Mar. 14, 2016
The Junior Teaching Assistant program has been around for over a decade and seeks to offer students skills in leadership, mentoring and teaching. But participation in the program has decreased.
Only 40 applications were sent in by the Jan. 20 application date. There is a need for 131 JTAs in the fall 2016 semester.
Last year, 94 applicants applied to fill the 120 Gateway Program Seminar class sections, according to Carrie Arnold, assistant director of the GPS.
“A lot of students assume that it’s a (teaching assistant) position,” said Arnold, referencing why students may not be applying to the program
The application remains open.
Junior theater major Minerva Valentine worked as a JTA for Studio A in 2014, a GPS class for freshmen interested in VAPA majors. Valentine said the experience was beneficial, especially if a student is interested in teaching.
“I think that if you want to be a teacher, it’s really crucial to get that hands-on experience of working with peers and students,” said Valentine, who is interested in teaching theater.
Valentine added that communication and leadership are important aspects of the experience.
The program has not seen any significant changes since Valentine’s time in the program, but 2014 was the first year that former JTAs were allowed to reapply.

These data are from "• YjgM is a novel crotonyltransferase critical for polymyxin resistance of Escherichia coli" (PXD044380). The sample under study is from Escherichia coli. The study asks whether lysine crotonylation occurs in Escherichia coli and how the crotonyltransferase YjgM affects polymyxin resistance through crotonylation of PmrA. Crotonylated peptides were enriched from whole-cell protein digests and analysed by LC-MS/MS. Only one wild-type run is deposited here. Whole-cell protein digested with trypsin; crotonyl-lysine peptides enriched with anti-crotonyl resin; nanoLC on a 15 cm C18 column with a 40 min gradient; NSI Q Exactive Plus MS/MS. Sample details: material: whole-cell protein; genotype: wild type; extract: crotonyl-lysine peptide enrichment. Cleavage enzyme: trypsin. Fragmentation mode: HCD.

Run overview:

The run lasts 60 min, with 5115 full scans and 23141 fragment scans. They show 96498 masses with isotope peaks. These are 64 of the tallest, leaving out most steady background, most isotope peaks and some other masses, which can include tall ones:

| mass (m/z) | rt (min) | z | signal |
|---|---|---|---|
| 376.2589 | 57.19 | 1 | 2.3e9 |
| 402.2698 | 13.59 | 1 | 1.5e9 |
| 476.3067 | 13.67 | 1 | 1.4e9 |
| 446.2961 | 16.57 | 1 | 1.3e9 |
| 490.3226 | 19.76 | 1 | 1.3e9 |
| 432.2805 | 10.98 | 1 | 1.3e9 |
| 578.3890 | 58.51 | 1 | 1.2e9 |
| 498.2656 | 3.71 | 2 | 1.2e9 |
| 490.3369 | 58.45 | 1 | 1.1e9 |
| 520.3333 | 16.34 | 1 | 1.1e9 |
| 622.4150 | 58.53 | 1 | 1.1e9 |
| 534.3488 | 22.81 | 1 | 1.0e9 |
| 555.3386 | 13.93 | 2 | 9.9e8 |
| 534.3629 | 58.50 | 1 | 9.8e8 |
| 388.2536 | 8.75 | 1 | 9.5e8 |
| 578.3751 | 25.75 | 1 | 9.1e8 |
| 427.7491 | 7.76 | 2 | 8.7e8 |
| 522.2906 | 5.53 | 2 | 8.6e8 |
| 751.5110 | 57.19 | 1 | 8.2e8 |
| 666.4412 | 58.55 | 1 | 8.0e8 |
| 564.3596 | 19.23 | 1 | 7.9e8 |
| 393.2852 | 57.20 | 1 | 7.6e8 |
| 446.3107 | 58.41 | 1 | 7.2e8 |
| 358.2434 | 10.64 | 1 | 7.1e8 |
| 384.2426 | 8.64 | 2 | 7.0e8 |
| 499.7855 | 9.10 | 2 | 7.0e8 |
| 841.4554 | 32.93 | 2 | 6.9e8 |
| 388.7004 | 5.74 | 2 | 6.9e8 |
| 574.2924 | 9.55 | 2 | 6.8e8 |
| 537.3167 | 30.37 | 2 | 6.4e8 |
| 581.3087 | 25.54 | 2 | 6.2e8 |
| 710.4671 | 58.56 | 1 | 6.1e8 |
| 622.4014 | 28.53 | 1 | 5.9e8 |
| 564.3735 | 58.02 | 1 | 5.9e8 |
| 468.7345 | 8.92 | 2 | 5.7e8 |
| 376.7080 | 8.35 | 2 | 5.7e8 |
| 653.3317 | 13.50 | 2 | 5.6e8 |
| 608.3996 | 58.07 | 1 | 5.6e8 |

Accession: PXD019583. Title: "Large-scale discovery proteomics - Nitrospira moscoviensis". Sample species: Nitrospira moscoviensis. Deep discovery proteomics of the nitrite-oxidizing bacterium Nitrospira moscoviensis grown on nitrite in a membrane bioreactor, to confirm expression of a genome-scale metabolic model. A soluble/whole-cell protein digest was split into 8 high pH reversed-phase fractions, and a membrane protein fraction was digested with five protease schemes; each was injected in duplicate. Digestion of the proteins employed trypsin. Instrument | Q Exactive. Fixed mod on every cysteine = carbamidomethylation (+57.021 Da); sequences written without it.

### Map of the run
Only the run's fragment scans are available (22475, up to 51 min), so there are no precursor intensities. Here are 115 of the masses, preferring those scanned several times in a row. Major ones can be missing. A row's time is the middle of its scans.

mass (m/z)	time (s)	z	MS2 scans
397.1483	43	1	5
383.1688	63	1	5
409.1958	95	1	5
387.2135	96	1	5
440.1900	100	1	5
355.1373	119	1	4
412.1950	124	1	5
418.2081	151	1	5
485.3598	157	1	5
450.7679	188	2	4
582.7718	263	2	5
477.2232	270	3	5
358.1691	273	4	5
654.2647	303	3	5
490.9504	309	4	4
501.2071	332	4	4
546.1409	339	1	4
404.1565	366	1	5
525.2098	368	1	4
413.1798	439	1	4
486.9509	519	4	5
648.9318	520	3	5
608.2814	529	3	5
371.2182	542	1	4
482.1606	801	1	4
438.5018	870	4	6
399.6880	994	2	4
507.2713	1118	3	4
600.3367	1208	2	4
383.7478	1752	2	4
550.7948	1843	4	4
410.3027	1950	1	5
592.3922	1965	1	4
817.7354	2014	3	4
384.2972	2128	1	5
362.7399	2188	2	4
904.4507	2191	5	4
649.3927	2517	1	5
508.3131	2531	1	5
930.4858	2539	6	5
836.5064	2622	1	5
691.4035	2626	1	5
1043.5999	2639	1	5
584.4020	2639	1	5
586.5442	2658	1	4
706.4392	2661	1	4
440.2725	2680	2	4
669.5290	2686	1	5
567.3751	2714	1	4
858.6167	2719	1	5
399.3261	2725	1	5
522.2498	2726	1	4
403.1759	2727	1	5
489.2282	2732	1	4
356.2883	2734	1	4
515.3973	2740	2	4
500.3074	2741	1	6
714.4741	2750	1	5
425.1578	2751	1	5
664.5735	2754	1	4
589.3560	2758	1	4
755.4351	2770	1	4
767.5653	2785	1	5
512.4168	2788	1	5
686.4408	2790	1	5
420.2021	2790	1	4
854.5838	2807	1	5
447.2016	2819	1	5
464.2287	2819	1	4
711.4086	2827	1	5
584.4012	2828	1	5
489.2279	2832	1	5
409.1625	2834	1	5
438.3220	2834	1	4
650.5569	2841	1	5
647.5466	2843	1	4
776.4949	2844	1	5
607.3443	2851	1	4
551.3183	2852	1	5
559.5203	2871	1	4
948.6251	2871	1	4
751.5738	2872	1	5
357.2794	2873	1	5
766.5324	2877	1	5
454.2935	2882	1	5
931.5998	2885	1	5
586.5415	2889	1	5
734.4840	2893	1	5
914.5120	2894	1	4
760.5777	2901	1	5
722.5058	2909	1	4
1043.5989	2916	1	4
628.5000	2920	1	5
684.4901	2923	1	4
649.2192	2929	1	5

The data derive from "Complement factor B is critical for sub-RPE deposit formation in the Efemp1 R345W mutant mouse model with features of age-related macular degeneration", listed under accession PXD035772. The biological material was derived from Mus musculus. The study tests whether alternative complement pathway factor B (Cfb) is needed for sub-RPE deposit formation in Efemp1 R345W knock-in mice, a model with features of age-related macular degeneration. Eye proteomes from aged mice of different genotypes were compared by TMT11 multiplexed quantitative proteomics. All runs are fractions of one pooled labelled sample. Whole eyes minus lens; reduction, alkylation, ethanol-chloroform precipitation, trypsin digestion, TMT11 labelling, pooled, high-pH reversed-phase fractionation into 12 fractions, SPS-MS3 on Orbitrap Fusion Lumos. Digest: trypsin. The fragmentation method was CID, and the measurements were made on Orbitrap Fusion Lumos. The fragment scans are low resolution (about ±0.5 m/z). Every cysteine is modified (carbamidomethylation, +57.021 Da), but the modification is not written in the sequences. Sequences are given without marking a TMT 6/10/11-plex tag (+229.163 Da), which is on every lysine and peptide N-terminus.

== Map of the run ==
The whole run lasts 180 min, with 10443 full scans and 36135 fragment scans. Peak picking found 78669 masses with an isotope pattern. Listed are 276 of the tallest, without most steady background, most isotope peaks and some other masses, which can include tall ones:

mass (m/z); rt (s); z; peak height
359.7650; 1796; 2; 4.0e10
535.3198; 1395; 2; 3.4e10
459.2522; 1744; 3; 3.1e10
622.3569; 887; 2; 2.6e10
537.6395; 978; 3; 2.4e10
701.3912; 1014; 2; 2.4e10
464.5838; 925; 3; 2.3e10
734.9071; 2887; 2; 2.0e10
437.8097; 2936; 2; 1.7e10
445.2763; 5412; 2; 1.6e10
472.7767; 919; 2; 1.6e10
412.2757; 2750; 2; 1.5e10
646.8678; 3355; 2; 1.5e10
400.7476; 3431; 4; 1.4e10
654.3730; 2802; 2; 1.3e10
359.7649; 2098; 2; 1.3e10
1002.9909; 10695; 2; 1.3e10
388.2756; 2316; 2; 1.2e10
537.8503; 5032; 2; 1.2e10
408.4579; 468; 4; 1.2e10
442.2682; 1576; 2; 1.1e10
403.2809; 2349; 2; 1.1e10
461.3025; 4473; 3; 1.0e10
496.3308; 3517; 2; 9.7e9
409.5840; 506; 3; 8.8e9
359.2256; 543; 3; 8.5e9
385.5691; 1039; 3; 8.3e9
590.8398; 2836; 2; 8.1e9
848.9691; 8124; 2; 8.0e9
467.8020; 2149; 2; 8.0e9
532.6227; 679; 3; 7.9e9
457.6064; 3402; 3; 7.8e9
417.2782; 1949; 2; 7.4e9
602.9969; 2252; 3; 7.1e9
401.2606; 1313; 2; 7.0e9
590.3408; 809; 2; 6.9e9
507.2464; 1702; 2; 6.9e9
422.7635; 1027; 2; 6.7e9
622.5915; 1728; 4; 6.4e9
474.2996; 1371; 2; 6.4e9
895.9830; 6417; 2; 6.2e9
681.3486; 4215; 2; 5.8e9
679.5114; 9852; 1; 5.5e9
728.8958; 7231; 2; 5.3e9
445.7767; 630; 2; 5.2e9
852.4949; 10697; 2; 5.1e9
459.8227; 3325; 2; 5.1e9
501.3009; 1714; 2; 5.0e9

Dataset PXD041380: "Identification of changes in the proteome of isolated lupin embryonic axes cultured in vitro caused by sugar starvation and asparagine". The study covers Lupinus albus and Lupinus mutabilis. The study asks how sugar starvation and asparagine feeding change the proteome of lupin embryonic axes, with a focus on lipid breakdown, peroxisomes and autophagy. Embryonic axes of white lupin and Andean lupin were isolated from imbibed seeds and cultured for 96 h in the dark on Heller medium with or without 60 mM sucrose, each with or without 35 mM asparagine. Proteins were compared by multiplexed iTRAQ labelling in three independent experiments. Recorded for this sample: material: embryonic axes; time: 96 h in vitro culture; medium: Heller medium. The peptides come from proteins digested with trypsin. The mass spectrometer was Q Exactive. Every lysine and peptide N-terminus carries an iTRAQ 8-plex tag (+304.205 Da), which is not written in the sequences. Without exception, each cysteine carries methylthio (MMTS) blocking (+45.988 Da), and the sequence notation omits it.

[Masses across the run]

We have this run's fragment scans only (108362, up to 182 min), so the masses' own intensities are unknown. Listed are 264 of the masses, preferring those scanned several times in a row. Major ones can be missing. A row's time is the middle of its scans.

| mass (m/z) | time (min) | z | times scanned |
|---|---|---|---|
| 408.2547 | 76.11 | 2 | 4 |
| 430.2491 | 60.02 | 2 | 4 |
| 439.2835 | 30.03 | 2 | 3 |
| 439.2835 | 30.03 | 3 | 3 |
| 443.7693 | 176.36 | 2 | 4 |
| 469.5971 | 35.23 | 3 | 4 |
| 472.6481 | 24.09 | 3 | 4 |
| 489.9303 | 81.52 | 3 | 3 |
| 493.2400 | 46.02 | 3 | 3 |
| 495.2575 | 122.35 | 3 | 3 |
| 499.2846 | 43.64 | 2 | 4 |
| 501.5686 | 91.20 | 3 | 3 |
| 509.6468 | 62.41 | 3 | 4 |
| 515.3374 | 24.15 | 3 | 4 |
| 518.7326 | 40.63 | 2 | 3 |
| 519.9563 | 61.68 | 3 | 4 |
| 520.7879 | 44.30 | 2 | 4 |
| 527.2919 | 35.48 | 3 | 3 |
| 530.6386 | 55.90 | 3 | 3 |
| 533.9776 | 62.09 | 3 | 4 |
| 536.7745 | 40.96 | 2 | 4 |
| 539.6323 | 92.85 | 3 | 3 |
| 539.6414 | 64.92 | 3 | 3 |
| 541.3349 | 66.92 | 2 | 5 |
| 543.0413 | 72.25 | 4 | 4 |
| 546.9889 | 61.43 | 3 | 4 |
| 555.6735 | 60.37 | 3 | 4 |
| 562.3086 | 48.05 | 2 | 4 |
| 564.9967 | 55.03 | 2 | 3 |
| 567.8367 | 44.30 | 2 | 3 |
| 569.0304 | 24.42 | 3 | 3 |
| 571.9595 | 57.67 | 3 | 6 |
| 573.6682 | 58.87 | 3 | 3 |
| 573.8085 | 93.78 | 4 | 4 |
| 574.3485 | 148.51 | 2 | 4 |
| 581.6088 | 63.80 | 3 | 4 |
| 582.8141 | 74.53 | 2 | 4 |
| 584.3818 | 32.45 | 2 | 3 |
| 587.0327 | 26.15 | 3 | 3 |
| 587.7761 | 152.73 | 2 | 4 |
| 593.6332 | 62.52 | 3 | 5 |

“It was a little chaotic when I was doing it; everyone was figuring out how to make it work. It was a matter of when we could do it and where it would fit in the schedule,” added Valentine.
Students who participate as a JTA during their sophomore, junior or senior years as an undergraduate or as a graduate student are offered benefits, including $600 in tuition assistance and teaching experience.
Undergraduate JTAs are required to take GPS 4090, a class that prepares them for their role as a JTA, but graduate students do not.
Students who become a JTA are expected to go through a two-day training, which includes learning leadership and student development theory. A maximum of 18 credits, including the GPS 4090 class, is allowed for students participating as a JTA.
The work load of a JTA depends on the student’s professor and their prior experience. Students typically do work outside of class, including activities on Blackboard, organizing field trips, communicating with instructors and meeting with students twice a semester outside of class.
“JTAs are also encouraged to participate in the assignments that students are doing so that they can help if a student needs it,” said Valentine.
There is room for improvement in the program, Valentine said.
“I wish the staff would’ve had a little more training because it seemed like the JTAs knew more than the staff. I also wish there was more time (for preparation),” said Valentine.
She said she also wished she could’ve seen her students more.
Students should become a JTA because of the enriching experience that is offered, according to Arnold.
“Students will understand the difference between being a TA and a mentor. They’ll learn a lot about themselves and see the GPS classes from a different perspective,” said Arnold.